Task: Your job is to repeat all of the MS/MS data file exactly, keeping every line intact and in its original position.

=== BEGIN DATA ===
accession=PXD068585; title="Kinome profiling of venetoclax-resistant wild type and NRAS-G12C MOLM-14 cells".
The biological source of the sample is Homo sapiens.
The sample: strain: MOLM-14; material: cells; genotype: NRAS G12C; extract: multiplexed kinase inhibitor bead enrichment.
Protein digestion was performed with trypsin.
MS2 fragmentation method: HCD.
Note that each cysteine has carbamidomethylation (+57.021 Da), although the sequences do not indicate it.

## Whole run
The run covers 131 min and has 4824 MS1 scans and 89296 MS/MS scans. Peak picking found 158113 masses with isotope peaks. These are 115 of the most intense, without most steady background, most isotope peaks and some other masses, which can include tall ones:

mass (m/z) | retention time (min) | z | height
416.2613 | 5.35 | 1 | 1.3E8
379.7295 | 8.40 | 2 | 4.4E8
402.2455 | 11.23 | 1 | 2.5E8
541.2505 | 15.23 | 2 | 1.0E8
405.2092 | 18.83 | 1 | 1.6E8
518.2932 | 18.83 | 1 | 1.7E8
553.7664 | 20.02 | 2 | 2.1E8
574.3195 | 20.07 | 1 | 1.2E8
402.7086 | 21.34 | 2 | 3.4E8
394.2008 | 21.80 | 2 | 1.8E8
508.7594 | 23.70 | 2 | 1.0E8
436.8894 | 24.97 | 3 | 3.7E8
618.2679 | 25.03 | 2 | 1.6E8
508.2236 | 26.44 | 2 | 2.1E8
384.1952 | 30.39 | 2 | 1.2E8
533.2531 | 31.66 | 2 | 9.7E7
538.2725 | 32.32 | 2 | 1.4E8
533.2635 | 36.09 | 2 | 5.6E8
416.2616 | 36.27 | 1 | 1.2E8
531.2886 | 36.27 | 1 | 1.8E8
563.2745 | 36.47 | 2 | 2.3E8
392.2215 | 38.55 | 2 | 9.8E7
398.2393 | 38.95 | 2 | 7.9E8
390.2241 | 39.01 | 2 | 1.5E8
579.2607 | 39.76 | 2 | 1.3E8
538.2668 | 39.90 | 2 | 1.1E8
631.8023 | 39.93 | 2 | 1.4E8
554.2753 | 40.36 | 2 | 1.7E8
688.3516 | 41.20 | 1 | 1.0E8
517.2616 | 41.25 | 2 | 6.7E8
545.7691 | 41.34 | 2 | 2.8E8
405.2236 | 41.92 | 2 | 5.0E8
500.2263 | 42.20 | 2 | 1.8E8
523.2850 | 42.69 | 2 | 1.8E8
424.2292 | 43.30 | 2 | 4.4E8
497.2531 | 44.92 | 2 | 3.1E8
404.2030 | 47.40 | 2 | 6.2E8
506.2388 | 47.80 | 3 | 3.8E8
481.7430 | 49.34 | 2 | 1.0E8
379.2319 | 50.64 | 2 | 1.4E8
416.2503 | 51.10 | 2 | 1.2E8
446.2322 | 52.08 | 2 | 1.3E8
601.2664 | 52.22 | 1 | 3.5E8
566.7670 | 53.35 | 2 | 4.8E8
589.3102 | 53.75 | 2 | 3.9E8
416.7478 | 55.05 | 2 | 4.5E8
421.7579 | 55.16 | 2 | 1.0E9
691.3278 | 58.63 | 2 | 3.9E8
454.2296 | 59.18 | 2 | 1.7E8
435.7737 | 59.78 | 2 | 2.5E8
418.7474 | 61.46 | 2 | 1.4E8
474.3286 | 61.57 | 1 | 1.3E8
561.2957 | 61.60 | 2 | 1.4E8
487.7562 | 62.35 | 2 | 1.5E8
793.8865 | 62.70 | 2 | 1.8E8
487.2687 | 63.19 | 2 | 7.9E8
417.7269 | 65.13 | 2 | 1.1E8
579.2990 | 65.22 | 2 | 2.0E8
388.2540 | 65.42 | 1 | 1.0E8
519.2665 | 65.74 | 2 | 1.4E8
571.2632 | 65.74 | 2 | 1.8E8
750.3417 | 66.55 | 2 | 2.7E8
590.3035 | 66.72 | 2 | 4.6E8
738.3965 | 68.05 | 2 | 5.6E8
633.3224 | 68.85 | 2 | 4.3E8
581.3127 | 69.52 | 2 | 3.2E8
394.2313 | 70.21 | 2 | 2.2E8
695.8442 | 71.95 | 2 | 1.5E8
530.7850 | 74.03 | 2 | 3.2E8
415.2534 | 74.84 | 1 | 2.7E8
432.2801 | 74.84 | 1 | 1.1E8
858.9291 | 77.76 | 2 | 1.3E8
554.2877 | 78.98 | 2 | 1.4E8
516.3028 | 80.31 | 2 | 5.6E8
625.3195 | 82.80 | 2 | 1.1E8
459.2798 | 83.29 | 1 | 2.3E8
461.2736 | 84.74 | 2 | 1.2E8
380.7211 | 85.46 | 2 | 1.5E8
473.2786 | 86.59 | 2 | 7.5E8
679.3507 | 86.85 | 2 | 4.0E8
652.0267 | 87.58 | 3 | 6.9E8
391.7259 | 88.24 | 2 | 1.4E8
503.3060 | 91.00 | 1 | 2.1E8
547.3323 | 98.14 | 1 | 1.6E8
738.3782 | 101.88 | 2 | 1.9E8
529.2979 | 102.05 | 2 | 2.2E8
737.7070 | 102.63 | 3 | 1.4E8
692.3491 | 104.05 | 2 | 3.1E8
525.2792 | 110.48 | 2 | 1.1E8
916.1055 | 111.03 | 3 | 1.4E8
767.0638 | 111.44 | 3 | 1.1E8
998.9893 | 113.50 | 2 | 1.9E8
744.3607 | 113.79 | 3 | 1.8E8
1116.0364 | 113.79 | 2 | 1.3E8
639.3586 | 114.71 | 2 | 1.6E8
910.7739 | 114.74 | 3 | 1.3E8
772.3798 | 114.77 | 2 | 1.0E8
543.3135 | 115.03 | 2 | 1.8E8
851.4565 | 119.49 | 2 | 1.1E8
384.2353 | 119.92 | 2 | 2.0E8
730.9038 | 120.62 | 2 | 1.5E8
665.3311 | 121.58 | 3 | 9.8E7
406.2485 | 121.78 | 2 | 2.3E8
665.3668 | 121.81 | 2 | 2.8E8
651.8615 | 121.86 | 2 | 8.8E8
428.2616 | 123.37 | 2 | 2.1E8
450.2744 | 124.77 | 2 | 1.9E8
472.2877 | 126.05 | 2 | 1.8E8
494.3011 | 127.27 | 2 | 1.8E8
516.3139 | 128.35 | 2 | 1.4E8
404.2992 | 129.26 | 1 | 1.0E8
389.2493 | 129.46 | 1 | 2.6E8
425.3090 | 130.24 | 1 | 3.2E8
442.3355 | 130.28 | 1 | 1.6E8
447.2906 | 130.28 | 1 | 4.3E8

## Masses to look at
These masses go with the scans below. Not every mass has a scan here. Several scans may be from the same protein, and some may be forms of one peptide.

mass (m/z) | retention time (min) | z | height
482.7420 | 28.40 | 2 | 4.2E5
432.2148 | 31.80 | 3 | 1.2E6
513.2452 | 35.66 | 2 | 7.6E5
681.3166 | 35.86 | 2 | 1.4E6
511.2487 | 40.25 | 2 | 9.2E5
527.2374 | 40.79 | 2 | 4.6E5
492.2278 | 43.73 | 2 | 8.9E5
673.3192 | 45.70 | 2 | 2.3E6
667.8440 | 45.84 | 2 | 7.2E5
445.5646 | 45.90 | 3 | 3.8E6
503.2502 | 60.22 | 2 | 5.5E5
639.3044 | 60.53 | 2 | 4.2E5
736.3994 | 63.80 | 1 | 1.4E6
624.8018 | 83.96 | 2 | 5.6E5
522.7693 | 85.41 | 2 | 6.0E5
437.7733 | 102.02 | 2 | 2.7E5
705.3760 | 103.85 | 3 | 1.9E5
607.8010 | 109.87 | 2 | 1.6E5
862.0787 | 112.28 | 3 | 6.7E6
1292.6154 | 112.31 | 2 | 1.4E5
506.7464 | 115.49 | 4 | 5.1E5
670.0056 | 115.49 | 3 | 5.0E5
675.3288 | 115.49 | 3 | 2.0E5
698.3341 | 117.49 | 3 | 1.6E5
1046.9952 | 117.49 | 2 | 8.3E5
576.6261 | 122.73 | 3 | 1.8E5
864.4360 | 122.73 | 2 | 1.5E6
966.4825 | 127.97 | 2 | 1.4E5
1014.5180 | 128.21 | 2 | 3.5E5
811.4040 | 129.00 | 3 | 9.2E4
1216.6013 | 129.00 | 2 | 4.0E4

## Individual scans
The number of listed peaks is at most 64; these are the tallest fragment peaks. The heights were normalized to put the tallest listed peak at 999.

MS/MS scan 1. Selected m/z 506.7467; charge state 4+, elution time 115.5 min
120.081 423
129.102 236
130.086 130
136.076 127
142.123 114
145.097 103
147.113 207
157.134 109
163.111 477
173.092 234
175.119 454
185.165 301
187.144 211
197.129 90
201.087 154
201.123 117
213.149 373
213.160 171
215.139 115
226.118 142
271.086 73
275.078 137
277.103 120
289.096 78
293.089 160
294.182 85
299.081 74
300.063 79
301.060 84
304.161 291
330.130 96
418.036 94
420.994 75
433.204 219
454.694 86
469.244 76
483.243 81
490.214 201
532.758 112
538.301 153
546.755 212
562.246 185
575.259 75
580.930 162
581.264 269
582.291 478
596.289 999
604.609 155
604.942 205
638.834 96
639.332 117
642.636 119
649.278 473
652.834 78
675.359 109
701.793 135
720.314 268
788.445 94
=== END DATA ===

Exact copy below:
accession=PXD068585; title="Kinome profiling of venetoclax-resistant wild type and NRAS-G12C MOLM-14 cells".
The biological source of the sample is Homo sapiens.
The sample: strain: MOLM-14; material: cells; genotype: NRAS G12C; extract: multiplexed kinase inhibitor bead enrichment.
Protein digestion was performed with trypsin.
MS2 fragmentation method: HCD.
Note that each cysteine has carbamidomethylation (+57.021 Da), although the sequences do not indicate it.

## Whole run
The run covers 131 min and has 4824 MS1 scans and 89296 MS/MS scans. Peak picking found 158113 masses with isotope peaks. These are 115 of the most intense, without most steady background, most isotope peaks and some other masses, which can include tall ones:

mass (m/z) | retention time (min) | z | height
416.2613 | 5.35 | 1 | 1.3E8
379.7295 | 8.40 | 2 | 4.4E8
402.2455 | 11.23 | 1 | 2.5E8
541.2505 | 15.23 | 2 | 1.0E8
405.2092 | 18.83 | 1 | 1.6E8
518.2932 | 18.83 | 1 | 1.7E8
553.7664 | 20.02 | 2 | 2.1E8
574.3195 | 20.07 | 1 | 1.2E8
402.7086 | 21.34 | 2 | 3.4E8
394.2008 | 21.80 | 2 | 1.8E8
508.7594 | 23.70 | 2 | 1.0E8
436.8894 | 24.97 | 3 | 3.7E8
618.2679 | 25.03 | 2 | 1.6E8
508.2236 | 26.44 | 2 | 2.1E8
384.1952 | 30.39 | 2 | 1.2E8
533.2531 | 31.66 | 2 | 9.7E7
538.2725 | 32.32 | 2 | 1.4E8
533.2635 | 36.09 | 2 | 5.6E8
416.2616 | 36.27 | 1 | 1.2E8
531.2886 | 36.27 | 1 | 1.8E8
563.2745 | 36.47 | 2 | 2.3E8
392.2215 | 38.55 | 2 | 9.8E7
398.2393 | 38.95 | 2 | 7.9E8
390.2241 | 39.01 | 2 | 1.5E8
579.2607 | 39.76 | 2 | 1.3E8
538.2668 | 39.90 | 2 | 1.1E8
631.8023 | 39.93 | 2 | 1.4E8
554.2753 | 40.36 | 2 | 1.7E8
688.3516 | 41.20 | 1 | 1.0E8
517.2616 | 41.25 | 2 | 6.7E8
545.7691 | 41.34 | 2 | 2.8E8
405.2236 | 41.92 | 2 | 5.0E8
500.2263 | 42.20 | 2 | 1.8E8
523.2850 | 42.69 | 2 | 1.8E8
424.2292 | 43.30 | 2 | 4.4E8
497.2531 | 44.92 | 2 | 3.1E8
404.2030 | 47.40 | 2 | 6.2E8
506.2388 | 47.80 | 3 | 3.8E8
481.7430 | 49.34 | 2 | 1.0E8
379.2319 | 50.64 | 2 | 1.4E8
416.2503 | 51.10 | 2 | 1.2E8
446.2322 | 52.08 | 2 | 1.3E8
601.2664 | 52.22 | 1 | 3.5E8
566.7670 | 53.35 | 2 | 4.8E8
589.3102 | 53.75 | 2 | 3.9E8
416.7478 | 55.05 | 2 | 4.5E8
421.7579 | 55.16 | 2 | 1.0E9
691.3278 | 58.63 | 2 | 3.9E8
454.2296 | 59.18 | 2 | 1.7E8
435.7737 | 59.78 | 2 | 2.5E8
418.7474 | 61.46 | 2 | 1.4E8
474.3286 | 61.57 | 1 | 1.3E8
561.2957 | 61.60 | 2 | 1.4E8
487.7562 | 62.35 | 2 | 1.5E8
793.8865 | 62.70 | 2 | 1.8E8
487.2687 | 63.19 | 2 | 7.9E8
417.7269 | 65.13 | 2 | 1.1E8
579.2990 | 65.22 | 2 | 2.0E8
388.2540 | 65.42 | 1 | 1.0E8
519.2665 | 65.74 | 2 | 1.4E8
571.2632 | 65.74 | 2 | 1.8E8
750.3417 | 66.55 | 2 | 2.7E8
590.3035 | 66.72 | 2 | 4.6E8
738.3965 | 68.05 | 2 | 5.6E8
633.3224 | 68.85 | 2 | 4.3E8
581.3127 | 69.52 | 2 | 3.2E8
394.2313 | 70.21 | 2 | 2.2E8
695.8442 | 71.95 | 2 | 1.5E8
530.7850 | 74.03 | 2 | 3.2E8
415.2534 | 74.84 | 1 | 2.7E8
432.2801 | 74.84 | 1 | 1.1E8
858.9291 | 77.76 | 2 | 1.3E8
554.2877 | 78.98 | 2 | 1.4E8
516.3028 | 80.31 | 2 | 5.6E8
625.3195 | 82.80 | 2 | 1.1E8
459.2798 | 83.29 | 1 | 2.3E8
461.2736 | 84.74 | 2 | 1.2E8
380.7211 | 85.46 | 2 | 1.5E8
473.2786 | 86.59 | 2 | 7.5E8
679.3507 | 86.85 | 2 | 4.0E8
652.0267 | 87.58 | 3 | 6.9E8
391.7259 | 88.24 | 2 | 1.4E8
503.3060 | 91.00 | 1 | 2.1E8
547.3323 | 98.14 | 1 | 1.6E8
738.3782 | 101.88 | 2 | 1.9E8
529.2979 | 102.05 | 2 | 2.2E8
737.7070 | 102.63 | 3 | 1.4E8
692.3491 | 104.05 | 2 | 3.1E8
525.2792 | 110.48 | 2 | 1.1E8
916.1055 | 111.03 | 3 | 1.4E8
767.0638 | 111.44 | 3 | 1.1E8
998.9893 | 113.50 | 2 | 1.9E8
744.3607 | 113.79 | 3 | 1.8E8
1116.0364 | 113.79 | 2 | 1.3E8
639.3586 | 114.71 | 2 | 1.6E8
910.7739 | 114.74 | 3 | 1.3E8
772.3798 | 114.77 | 2 | 1.0E8
543.3135 | 115.03 | 2 | 1.8E8
851.4565 | 119.49 | 2 | 1.1E8
384.2353 | 119.92 | 2 | 2.0E8
730.9038 | 120.62 | 2 | 1.5E8
665.3311 | 121.58 | 3 | 9.8E7
406.2485 | 121.78 | 2 | 2.3E8
665.3668 | 121.81 | 2 | 2.8E8
651.8615 | 121.86 | 2 | 8.8E8
428.2616 | 123.37 | 2 | 2.1E8
450.2744 | 124.77 | 2 | 1.9E8
472.2877 | 126.05 | 2 | 1.8E8
494.3011 | 127.27 | 2 | 1.8E8
516.3139 | 128.35 | 2 | 1.4E8
404.2992 | 129.26 | 1 | 1.0E8
389.2493 | 129.46 | 1 | 2.6E8
425.3090 | 130.24 | 1 | 3.2E8
442.3355 | 130.28 | 1 | 1.6E8
447.2906 | 130.28 | 1 | 4.3E8

## Masses to look at
These masses go with the scans below. Not every mass has a scan here. Several scans may be from the same protein, and some may be forms of one peptide.

mass (m/z) | retention time (min) | z | height
482.7420 | 28.40 | 2 | 4.2E5
432.2148 | 31.80 | 3 | 1.2E6
513.2452 | 35.66 | 2 | 7.6E5
681.3166 | 35.86 | 2 | 1.4E6
511.2487 | 40.25 | 2 | 9.2E5
527.2374 | 40.79 | 2 | 4.6E5
492.2278 | 43.73 | 2 | 8.9E5
673.3192 | 45.70 | 2 | 2.3E6
667.8440 | 45.84 | 2 | 7.2E5
445.5646 | 45.90 | 3 | 3.8E6
503.2502 | 60.22 | 2 | 5.5E5
639.3044 | 60.53 | 2 | 4.2E5
736.3994 | 63.80 | 1 | 1.4E6
624.8018 | 83.96 | 2 | 5.6E5
522.7693 | 85.41 | 2 | 6.0E5
437.7733 | 102.02 | 2 | 2.7E5
705.3760 | 103.85 | 3 | 1.9E5
607.8010 | 109.87 | 2 | 1.6E5
862.0787 | 112.28 | 3 | 6.7E6
1292.6154 | 112.31 | 2 | 1.4E5
506.7464 | 115.49 | 4 | 5.1E5
670.0056 | 115.49 | 3 | 5.0E5
675.3288 | 115.49 | 3 | 2.0E5
698.3341 | 117.49 | 3 | 1.6E5
1046.9952 | 117.49 | 2 | 8.3E5
576.6261 | 122.73 | 3 | 1.8E5
864.4360 | 122.73 | 2 | 1.5E6
966.4825 | 127.97 | 2 | 1.4E5
1014.5180 | 128.21 | 2 | 3.5E5
811.4040 | 129.00 | 3 | 9.2E4
1216.6013 | 129.00 | 2 | 4.0E4

## Individual scans
The number of listed peaks is at most 64; these are the tallest fragment peaks. The heights were normalized to put the tallest listed peak at 999.

MS/MS scan 1. Selected m/z 506.7467; charge state 4+, elution time 115.5 min
120.081 423
129.102 236
130.086 130
136.076 127
142.123 114
145.097 103
147.113 207
157.134 109
163.111 477
173.092 234
175.119 454
185.165 301
187.144 211
197.129 90
201.087 154
201.123 117
213.149 373
213.160 171
215.139 115
226.118 142
271.086 73
275.078 137
277.103 120
289.096 78
293.089 160
294.182 85
299.081 74
300.063 79
301.060 84
304.161 291
330.130 96
418.036 94
420.994 75
433.204 219
454.694 86
469.244 76
483.243 81
490.214 201
532.758 112
538.301 153
546.755 212
562.246 185
575.259 75
580.930 162
581.264 269
582.291 478
596.289 999
604.609 155
604.942 205
638.834 96
639.332 117
642.636 119
649.278 473
652.834 78
675.359 109
701.793 135
720.314 268
788.445 94